Count One of the Indictment charges the defendant with conspiracy to distribute one kilogram and more of heroin in violation of 21 U.S.C. § 846, 841(a)(1), and 841(b)(1)(a), a crime which carries a maximum statutory penalty of life imprisonment. According to the Second Circuit Court of Appeals, "[i]n order to prove a conspiracy charge against a defendant, the government must present some evidence from which it can reasonably be inferred that the person charged with conspiracy knew of the existence of the scheme alleged in the indictment and knowingly joined and participated in it. . . . Both the existence of the conspiracy and the defendant's participation in it with the requisite criminal intent may be established through circumstantial evidence. . . The defendant need not know the identities of all of the other conspirators, nor all of the details of the conspiracy. . . . The essence of conspiracy is the agreement and not the commission of the substantive offense." United States v. Gore, 154 F.3d 34, 40 (2nd Cir. 1998) (citations omitted).

At trial, Emmanuel Yamoah testified that after being recruited by a man named "Seth" to smuggle heroin, supplied by a contact of Seth's named "Taifa" in Africa, into the United States and delivering it to a man named "Patrick," Patrick was having trouble selling six kilograms of the heroin himself. Yamoah further testified that he therefore offered to, and did, introduce Patrick to the defendant in and around April of 2000, that at this introduction, prices were negotiated and Patrick told the defendant that he had six kilograms of heroin to sell, and that the defendant said he would try to find buyers. (Transcript of trial ("Tr."), at 358-65, 384.)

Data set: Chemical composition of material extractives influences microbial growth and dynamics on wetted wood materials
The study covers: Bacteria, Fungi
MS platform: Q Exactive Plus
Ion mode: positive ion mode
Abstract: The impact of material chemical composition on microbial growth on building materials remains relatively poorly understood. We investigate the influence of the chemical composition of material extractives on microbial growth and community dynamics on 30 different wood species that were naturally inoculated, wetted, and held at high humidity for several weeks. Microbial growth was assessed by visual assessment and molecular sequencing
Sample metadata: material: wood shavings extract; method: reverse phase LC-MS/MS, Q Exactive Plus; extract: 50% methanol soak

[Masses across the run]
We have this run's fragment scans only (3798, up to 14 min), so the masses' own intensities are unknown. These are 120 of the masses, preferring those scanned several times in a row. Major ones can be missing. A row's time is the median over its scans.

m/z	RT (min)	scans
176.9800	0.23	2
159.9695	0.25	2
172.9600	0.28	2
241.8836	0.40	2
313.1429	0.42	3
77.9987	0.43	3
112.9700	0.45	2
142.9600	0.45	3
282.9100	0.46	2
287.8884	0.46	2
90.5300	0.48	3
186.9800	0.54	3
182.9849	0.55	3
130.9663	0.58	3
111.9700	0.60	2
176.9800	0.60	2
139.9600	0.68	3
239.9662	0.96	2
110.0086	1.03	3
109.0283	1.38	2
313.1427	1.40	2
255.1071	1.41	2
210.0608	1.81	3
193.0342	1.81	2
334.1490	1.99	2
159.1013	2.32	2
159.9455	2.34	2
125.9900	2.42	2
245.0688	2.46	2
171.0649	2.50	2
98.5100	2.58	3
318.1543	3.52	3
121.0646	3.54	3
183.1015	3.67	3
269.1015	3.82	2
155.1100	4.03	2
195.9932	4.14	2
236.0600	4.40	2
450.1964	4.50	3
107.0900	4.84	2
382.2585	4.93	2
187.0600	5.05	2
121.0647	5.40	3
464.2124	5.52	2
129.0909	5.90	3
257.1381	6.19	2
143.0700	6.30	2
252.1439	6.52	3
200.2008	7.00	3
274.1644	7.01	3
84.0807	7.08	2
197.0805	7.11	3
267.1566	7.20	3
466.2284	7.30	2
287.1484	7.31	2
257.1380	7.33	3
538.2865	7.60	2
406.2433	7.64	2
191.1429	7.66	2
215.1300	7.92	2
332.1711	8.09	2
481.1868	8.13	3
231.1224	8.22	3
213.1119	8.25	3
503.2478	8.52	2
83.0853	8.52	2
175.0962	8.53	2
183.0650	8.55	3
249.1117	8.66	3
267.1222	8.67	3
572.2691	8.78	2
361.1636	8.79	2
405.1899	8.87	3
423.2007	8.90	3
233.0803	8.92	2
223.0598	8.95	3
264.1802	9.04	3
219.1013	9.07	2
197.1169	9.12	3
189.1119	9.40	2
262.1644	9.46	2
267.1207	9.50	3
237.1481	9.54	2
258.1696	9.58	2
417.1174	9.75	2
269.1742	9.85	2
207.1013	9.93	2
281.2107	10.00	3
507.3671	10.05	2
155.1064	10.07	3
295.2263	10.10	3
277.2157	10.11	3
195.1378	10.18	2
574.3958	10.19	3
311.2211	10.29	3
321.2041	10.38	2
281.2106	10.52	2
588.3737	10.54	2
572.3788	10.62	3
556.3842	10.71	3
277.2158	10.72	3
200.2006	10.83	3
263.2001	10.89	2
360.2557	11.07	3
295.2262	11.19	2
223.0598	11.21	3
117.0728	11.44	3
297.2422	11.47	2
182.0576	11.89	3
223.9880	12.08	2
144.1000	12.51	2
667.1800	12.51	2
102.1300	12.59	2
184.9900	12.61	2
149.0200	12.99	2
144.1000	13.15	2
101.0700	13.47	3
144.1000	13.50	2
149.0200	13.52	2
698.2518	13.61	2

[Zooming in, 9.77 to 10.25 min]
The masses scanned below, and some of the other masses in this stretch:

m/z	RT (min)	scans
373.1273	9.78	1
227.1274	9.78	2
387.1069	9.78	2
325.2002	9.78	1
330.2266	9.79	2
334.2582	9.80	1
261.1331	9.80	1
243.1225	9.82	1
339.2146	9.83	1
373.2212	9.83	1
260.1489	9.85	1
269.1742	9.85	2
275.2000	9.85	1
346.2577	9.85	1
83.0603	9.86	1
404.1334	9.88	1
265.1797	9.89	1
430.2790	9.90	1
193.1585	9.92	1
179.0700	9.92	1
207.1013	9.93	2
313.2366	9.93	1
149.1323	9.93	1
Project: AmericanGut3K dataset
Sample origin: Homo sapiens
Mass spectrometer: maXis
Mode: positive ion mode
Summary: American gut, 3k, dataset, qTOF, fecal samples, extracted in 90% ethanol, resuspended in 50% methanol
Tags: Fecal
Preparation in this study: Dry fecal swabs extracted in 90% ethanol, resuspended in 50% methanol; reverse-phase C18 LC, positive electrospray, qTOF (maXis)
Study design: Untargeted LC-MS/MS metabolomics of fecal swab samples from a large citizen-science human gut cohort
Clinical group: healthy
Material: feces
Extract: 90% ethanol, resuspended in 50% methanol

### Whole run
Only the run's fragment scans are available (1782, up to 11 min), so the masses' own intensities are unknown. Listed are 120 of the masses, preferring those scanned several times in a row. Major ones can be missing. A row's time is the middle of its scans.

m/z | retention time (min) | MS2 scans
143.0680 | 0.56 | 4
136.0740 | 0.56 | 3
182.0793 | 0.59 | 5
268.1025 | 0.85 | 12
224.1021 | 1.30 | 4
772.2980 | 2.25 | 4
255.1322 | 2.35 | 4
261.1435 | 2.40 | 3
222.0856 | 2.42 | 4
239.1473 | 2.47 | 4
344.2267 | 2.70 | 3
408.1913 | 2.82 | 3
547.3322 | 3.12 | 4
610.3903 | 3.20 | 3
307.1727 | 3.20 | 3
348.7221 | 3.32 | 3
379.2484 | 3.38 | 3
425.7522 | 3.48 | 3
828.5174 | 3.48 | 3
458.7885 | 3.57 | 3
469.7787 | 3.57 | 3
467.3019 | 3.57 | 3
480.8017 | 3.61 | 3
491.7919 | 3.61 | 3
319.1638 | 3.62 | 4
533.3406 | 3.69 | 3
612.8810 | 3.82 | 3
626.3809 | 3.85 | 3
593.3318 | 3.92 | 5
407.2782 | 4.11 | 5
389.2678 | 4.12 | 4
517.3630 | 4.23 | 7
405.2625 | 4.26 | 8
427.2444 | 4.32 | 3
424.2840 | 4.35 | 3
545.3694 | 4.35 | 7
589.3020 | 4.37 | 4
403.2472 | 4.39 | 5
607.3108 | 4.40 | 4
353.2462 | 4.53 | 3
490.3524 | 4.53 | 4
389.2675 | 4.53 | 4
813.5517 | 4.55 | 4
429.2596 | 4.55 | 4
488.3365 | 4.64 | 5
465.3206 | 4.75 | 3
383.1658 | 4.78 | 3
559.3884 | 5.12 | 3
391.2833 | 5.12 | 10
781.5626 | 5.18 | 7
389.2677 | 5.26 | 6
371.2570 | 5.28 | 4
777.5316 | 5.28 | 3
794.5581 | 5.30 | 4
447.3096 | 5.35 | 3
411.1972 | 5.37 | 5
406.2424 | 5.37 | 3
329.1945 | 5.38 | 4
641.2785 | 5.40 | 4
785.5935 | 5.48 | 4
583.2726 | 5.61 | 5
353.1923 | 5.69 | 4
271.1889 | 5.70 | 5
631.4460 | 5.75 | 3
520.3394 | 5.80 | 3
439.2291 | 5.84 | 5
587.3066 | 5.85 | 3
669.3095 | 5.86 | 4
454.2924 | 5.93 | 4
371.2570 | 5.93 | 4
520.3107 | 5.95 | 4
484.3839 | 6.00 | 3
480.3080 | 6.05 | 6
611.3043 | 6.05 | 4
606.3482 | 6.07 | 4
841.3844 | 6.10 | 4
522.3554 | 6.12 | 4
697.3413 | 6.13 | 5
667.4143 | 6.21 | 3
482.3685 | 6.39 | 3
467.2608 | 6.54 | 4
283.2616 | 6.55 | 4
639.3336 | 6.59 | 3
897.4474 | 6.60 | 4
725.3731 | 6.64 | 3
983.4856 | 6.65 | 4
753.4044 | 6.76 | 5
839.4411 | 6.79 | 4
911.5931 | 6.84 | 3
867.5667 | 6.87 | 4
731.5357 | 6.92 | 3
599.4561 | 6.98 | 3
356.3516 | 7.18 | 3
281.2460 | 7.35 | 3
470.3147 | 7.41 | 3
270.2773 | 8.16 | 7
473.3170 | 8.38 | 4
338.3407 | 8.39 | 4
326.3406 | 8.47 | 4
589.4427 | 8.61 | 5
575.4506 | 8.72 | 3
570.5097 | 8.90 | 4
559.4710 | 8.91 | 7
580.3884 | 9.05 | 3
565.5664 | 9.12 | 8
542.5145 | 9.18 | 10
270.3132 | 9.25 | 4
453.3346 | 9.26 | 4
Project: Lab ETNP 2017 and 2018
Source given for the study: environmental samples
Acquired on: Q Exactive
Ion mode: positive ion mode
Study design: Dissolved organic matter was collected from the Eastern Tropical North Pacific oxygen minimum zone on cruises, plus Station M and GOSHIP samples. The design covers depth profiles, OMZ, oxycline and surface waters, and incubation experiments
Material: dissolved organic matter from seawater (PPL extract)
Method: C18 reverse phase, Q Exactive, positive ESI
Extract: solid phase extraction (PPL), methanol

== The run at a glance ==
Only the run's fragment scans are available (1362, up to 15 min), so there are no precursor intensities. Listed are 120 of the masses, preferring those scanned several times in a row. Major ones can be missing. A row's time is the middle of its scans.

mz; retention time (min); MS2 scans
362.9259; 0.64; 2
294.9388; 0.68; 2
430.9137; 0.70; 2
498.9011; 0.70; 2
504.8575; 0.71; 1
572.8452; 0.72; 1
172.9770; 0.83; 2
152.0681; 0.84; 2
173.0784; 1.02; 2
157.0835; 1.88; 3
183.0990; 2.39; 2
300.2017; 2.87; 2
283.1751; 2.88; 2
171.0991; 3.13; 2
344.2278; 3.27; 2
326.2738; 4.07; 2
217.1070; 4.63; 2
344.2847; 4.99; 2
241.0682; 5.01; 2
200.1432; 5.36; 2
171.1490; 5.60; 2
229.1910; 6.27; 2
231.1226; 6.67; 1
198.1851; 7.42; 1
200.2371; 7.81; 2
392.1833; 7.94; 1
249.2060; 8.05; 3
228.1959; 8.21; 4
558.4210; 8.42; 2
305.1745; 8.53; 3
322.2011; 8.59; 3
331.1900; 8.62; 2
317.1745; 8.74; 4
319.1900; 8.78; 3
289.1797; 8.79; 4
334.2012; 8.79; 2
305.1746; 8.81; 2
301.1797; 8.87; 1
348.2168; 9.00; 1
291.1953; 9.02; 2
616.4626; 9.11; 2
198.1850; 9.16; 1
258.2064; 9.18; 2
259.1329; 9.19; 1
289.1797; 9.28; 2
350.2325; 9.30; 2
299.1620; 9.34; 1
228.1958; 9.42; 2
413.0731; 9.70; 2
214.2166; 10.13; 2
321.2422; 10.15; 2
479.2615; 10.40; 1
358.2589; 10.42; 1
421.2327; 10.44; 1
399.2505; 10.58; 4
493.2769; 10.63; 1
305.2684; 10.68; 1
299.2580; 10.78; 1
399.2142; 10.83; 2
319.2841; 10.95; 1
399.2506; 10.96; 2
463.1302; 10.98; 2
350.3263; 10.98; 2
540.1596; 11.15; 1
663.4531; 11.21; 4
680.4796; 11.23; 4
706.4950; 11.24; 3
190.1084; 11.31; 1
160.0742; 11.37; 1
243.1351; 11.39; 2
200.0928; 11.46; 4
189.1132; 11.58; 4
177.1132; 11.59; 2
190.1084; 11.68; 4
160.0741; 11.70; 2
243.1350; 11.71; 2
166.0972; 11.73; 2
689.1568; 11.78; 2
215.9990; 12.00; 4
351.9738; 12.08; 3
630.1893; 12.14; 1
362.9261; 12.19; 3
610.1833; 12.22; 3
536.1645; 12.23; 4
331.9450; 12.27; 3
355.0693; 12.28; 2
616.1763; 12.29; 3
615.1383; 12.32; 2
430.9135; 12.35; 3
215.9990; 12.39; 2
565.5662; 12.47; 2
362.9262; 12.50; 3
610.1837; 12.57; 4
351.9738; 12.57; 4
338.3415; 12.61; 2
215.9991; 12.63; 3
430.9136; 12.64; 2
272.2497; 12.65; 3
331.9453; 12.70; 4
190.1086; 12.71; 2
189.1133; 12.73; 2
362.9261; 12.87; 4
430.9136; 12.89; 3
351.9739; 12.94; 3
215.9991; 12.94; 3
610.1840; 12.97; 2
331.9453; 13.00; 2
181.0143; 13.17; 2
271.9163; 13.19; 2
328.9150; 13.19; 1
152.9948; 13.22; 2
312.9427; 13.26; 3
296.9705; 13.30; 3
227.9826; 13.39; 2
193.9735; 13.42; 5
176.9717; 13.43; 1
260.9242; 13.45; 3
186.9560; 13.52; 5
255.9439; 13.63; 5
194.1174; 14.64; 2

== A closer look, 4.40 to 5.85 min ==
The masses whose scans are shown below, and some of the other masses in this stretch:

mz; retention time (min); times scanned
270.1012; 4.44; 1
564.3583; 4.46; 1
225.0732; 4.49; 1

Testimony from Michael Ogundana, the government's confidential informant, and Agent Mark Grey of the Drug Enforcement Administration, audiotape recordings of conversations between Ogundana and the defendant, and various other physical exhibits introduced by the government indicate: that the defendant offered on October 31, 2000 to sell to Ogundana "one and seven" of heroin, meaning 1.7 kilograms, (Tr., at 187-190, 270); that Ogundana and the defendant agreed to meet so that the defendant could provide Ogundana with samples of the heroin he was offering for sale; and that they in fact did meet on January 3, 2001 for this purpose. (Tr. at 191-192, 215-225.) Ogundana explained that he and the defendant sometimes negotiated details through a mutual friend, "Tayo," serving as a middleman in the transaction who would be paid half of Ogundana's profit. (Tr. at 188.)